Country Might Need to Change Course

"View From the Helm" Not Rosy at SXSW

AUSTIN, Texas — With uncommon candor, two Nashville executives admitted Thursday (March 15) that country music suffers from a discouraging blandness at present.

“Our music currently is totally boring, and I’m partly responsible,” MCA Nashville President Tony Brown said in a panel titled “The View From the Helm” at the 15th annual South By Southwest Music Music and Media conference.

Mercury Nashville chief Luke Lewis, whose new label, Lost Highway, will showcase its roster at a highly anticipated show Friday night, called himself “bullish” on the industry and its ability to evolve “in a beautiful way.” His new venture, he said, will “set some artists free” to create music not tailored to present industry expectations.

But Lewis agreed with Brown’s premise that country music badly needs new creative energy. “If you were to take a poll on Music Row of label heads,” he said, “the ones who didn’t lie to you would tell you they don’t listen to country radio themselves.”

Brown and Lewis shared the panel with Miles Copeland, former manager of The Police and president of Ark 21, Rob Seidenberg of Mammoth Records and Joe Boyd, president of Hannibal Records.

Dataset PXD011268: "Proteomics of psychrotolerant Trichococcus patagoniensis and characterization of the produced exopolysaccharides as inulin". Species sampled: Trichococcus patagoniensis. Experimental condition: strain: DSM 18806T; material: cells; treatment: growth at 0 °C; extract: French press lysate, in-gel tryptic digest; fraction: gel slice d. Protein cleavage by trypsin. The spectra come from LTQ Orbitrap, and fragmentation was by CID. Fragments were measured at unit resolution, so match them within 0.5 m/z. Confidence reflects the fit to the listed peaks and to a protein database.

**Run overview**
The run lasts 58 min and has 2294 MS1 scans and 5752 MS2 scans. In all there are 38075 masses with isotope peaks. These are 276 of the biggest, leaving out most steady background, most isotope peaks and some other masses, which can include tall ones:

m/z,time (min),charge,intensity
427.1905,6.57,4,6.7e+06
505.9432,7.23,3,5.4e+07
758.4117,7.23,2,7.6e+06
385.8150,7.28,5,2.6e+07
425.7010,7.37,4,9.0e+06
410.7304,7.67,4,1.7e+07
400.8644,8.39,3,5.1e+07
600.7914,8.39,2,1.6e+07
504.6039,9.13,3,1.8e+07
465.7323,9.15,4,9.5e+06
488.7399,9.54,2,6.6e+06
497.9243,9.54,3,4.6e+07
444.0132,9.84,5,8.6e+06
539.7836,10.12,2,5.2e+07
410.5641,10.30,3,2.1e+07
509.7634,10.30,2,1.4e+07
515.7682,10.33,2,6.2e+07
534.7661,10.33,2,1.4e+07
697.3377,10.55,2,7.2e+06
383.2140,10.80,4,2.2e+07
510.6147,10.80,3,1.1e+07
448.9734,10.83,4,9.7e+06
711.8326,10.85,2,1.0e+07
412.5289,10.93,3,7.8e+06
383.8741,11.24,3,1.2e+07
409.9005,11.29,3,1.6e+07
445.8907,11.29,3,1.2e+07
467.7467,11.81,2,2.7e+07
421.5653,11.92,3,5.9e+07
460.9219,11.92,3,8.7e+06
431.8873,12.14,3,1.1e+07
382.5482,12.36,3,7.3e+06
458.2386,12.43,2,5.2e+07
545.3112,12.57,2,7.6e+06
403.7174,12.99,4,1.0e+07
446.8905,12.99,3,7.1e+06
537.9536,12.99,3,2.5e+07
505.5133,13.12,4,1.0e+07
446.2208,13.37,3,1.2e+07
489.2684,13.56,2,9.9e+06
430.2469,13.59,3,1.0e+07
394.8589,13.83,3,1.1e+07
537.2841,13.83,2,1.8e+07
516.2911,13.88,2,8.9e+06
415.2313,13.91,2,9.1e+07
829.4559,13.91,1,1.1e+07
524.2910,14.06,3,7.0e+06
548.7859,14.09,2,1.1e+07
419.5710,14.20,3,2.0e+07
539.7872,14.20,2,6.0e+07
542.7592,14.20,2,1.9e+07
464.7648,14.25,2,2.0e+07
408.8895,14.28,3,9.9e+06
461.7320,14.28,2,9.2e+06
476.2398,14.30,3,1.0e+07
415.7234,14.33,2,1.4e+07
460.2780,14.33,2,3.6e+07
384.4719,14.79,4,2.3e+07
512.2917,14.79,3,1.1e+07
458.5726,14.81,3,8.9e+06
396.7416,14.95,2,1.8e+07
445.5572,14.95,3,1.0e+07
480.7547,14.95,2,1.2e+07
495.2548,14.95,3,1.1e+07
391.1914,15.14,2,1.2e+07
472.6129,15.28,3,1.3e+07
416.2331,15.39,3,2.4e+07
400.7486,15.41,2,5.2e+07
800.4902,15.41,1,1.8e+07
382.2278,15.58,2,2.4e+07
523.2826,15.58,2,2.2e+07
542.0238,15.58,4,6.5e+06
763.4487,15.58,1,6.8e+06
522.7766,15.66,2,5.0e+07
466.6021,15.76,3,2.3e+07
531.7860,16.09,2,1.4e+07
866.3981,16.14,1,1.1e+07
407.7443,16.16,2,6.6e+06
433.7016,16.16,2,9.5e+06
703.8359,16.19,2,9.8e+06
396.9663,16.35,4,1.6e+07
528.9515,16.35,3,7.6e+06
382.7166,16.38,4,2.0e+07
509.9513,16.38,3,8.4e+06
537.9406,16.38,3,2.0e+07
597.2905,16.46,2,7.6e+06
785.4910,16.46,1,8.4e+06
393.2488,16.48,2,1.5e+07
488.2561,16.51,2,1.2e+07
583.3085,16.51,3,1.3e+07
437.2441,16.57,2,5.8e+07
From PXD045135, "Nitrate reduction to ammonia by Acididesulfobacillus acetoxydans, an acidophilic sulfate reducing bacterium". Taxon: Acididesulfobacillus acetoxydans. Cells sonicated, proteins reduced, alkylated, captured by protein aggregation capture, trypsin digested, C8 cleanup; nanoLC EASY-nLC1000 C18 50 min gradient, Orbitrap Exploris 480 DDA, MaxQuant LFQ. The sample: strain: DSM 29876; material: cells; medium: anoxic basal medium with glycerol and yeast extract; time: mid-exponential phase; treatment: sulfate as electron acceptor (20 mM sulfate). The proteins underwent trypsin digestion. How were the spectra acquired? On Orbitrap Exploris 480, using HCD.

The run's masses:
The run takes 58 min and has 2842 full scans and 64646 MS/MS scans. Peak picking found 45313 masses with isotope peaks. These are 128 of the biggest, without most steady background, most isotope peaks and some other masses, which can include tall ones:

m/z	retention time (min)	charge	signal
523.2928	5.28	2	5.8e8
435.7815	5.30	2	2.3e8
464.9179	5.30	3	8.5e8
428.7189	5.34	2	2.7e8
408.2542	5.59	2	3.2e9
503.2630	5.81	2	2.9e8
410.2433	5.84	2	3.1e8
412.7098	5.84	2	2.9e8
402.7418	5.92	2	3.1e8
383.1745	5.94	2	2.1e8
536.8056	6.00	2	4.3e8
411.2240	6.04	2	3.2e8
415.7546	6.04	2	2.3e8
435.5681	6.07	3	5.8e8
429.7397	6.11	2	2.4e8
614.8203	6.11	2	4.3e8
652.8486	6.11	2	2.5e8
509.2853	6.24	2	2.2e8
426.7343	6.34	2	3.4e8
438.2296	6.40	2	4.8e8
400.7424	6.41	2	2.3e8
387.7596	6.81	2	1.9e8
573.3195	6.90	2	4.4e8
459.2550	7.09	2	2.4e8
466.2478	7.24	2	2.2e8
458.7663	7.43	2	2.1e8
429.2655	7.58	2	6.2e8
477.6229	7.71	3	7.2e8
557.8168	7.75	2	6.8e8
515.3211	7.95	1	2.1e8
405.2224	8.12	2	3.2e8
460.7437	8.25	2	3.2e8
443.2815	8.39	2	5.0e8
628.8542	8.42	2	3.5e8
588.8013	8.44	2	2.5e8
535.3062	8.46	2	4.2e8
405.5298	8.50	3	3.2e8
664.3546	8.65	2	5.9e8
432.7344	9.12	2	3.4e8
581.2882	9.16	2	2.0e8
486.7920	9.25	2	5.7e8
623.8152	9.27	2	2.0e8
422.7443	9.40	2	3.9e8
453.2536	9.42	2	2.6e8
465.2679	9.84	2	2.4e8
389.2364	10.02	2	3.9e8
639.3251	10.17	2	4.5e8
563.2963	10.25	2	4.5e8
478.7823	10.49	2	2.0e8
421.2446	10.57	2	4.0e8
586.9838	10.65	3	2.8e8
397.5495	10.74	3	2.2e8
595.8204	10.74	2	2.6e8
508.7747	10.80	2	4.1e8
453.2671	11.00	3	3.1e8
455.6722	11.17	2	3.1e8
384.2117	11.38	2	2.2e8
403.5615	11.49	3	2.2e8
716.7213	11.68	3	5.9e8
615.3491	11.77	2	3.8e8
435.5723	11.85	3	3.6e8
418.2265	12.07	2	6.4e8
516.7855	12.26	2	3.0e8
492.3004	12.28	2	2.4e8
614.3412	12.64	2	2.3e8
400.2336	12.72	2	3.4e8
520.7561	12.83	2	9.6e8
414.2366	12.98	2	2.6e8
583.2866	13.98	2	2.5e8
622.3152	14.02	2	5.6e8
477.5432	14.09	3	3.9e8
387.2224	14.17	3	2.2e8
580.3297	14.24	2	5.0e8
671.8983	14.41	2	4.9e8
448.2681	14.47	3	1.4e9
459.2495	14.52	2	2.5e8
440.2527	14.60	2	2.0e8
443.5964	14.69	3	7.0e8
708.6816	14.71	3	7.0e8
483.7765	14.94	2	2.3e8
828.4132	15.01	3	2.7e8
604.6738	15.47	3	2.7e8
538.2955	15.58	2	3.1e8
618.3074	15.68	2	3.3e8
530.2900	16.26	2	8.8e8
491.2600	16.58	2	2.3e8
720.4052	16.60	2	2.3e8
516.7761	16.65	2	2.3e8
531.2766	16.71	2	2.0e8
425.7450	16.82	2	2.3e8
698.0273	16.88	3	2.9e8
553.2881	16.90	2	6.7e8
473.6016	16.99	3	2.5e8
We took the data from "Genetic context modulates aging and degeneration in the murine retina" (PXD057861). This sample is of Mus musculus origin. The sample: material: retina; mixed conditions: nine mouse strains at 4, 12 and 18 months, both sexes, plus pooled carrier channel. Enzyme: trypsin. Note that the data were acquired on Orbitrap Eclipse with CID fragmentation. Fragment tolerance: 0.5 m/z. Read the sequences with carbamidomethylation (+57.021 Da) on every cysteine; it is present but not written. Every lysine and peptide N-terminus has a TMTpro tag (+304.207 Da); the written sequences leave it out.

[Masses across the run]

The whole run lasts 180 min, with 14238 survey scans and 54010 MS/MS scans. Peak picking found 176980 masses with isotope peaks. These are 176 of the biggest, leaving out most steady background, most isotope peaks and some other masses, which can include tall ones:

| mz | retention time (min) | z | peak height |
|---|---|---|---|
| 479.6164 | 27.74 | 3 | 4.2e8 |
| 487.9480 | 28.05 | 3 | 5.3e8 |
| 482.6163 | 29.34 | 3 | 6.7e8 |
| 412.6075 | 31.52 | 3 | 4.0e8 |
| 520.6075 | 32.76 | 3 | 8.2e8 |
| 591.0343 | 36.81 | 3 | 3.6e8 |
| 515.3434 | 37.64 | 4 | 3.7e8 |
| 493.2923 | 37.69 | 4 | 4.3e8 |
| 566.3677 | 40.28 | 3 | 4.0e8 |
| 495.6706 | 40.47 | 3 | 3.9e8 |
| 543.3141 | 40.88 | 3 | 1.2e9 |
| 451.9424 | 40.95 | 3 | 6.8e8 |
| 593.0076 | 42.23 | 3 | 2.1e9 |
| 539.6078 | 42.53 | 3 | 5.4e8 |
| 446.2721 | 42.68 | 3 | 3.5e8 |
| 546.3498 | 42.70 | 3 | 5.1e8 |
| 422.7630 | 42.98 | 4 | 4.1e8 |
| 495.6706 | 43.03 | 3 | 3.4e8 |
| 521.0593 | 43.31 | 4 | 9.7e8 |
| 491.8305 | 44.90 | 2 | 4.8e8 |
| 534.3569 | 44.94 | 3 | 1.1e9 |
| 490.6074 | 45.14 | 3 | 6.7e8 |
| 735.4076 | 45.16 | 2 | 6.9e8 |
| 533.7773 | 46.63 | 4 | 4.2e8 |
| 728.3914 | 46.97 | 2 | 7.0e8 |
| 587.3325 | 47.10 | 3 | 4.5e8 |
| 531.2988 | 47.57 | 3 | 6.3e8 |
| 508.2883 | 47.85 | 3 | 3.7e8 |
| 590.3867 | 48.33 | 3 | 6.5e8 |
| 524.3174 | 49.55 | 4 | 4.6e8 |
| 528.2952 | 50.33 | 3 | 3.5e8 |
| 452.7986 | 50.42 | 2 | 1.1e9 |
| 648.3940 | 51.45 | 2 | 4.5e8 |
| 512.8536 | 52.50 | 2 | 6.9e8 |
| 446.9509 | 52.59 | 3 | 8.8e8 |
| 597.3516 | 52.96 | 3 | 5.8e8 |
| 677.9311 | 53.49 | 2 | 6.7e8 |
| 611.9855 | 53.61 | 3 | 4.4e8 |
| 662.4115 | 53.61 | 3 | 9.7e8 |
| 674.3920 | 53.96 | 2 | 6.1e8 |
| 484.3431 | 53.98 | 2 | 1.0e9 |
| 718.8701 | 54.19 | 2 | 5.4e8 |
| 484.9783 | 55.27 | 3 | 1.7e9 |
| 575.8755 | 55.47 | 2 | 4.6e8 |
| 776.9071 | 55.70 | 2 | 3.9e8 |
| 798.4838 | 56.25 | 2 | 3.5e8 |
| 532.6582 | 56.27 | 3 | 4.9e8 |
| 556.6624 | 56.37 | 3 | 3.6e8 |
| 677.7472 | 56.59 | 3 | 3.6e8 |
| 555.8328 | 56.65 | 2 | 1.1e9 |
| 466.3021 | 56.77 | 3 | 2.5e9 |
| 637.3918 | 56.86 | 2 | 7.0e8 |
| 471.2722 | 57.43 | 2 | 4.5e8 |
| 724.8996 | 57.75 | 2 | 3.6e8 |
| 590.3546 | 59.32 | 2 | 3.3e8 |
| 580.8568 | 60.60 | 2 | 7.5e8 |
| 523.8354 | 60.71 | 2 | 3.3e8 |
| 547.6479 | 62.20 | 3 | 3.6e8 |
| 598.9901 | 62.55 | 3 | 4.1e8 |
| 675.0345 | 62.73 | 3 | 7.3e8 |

Brown said country record labels have let themselves be manipulated too much by country radio. The music business in Nashville, he stated, has become a “forum” for producers instead of a forum for artists. “It’s scary,” he admitted. “Times like this are when you gamble, not when you play it safe.”

Lewis, in a sense, is doing just that. His new imprint is home to edgy, song-driven artists such as Lucinda Williams, who has sold around 500,000 copies of her last record, Car Wheels on a Gravel Road, Kim Richey, Ryan Adams and Tift Merritt. The phenomenal success of Shania Twain, who has sold 50 million CDs worldwide, gave Lewis the clout to undertake the new venture.

“I was at the helm and the submarine came up,” Lewis said. “I was ready to quit.”

The artists on Lost Highway all have released records and all have earned some measure of critical acceptance. “We’re dealing with a bunch of artists who already have a brand,” Lewis said. Those artists are not asking his company to make them stars. “They just want to know, can you take us to another level?”

Brown, whose roster includes George Strait, Reba McEntire, Vince Gill and Allison Moorer, lamented the Nashville practice of deciding by committee whether a song has a chance to become a hit. “It used to be, what made a hit a hit was that it had a hook and you couldn’t get it out of your head and you wanted to hear it over and over again.”

Not having to follow the rules, he predicted, could yield a “big, big hit” and “all of a sudden, that would be mainstream.”

South By Southwest continues through Saturday with panels during the day and music showcases at night. Organizers predict that this year’s event will draw more than 6,000 registrants.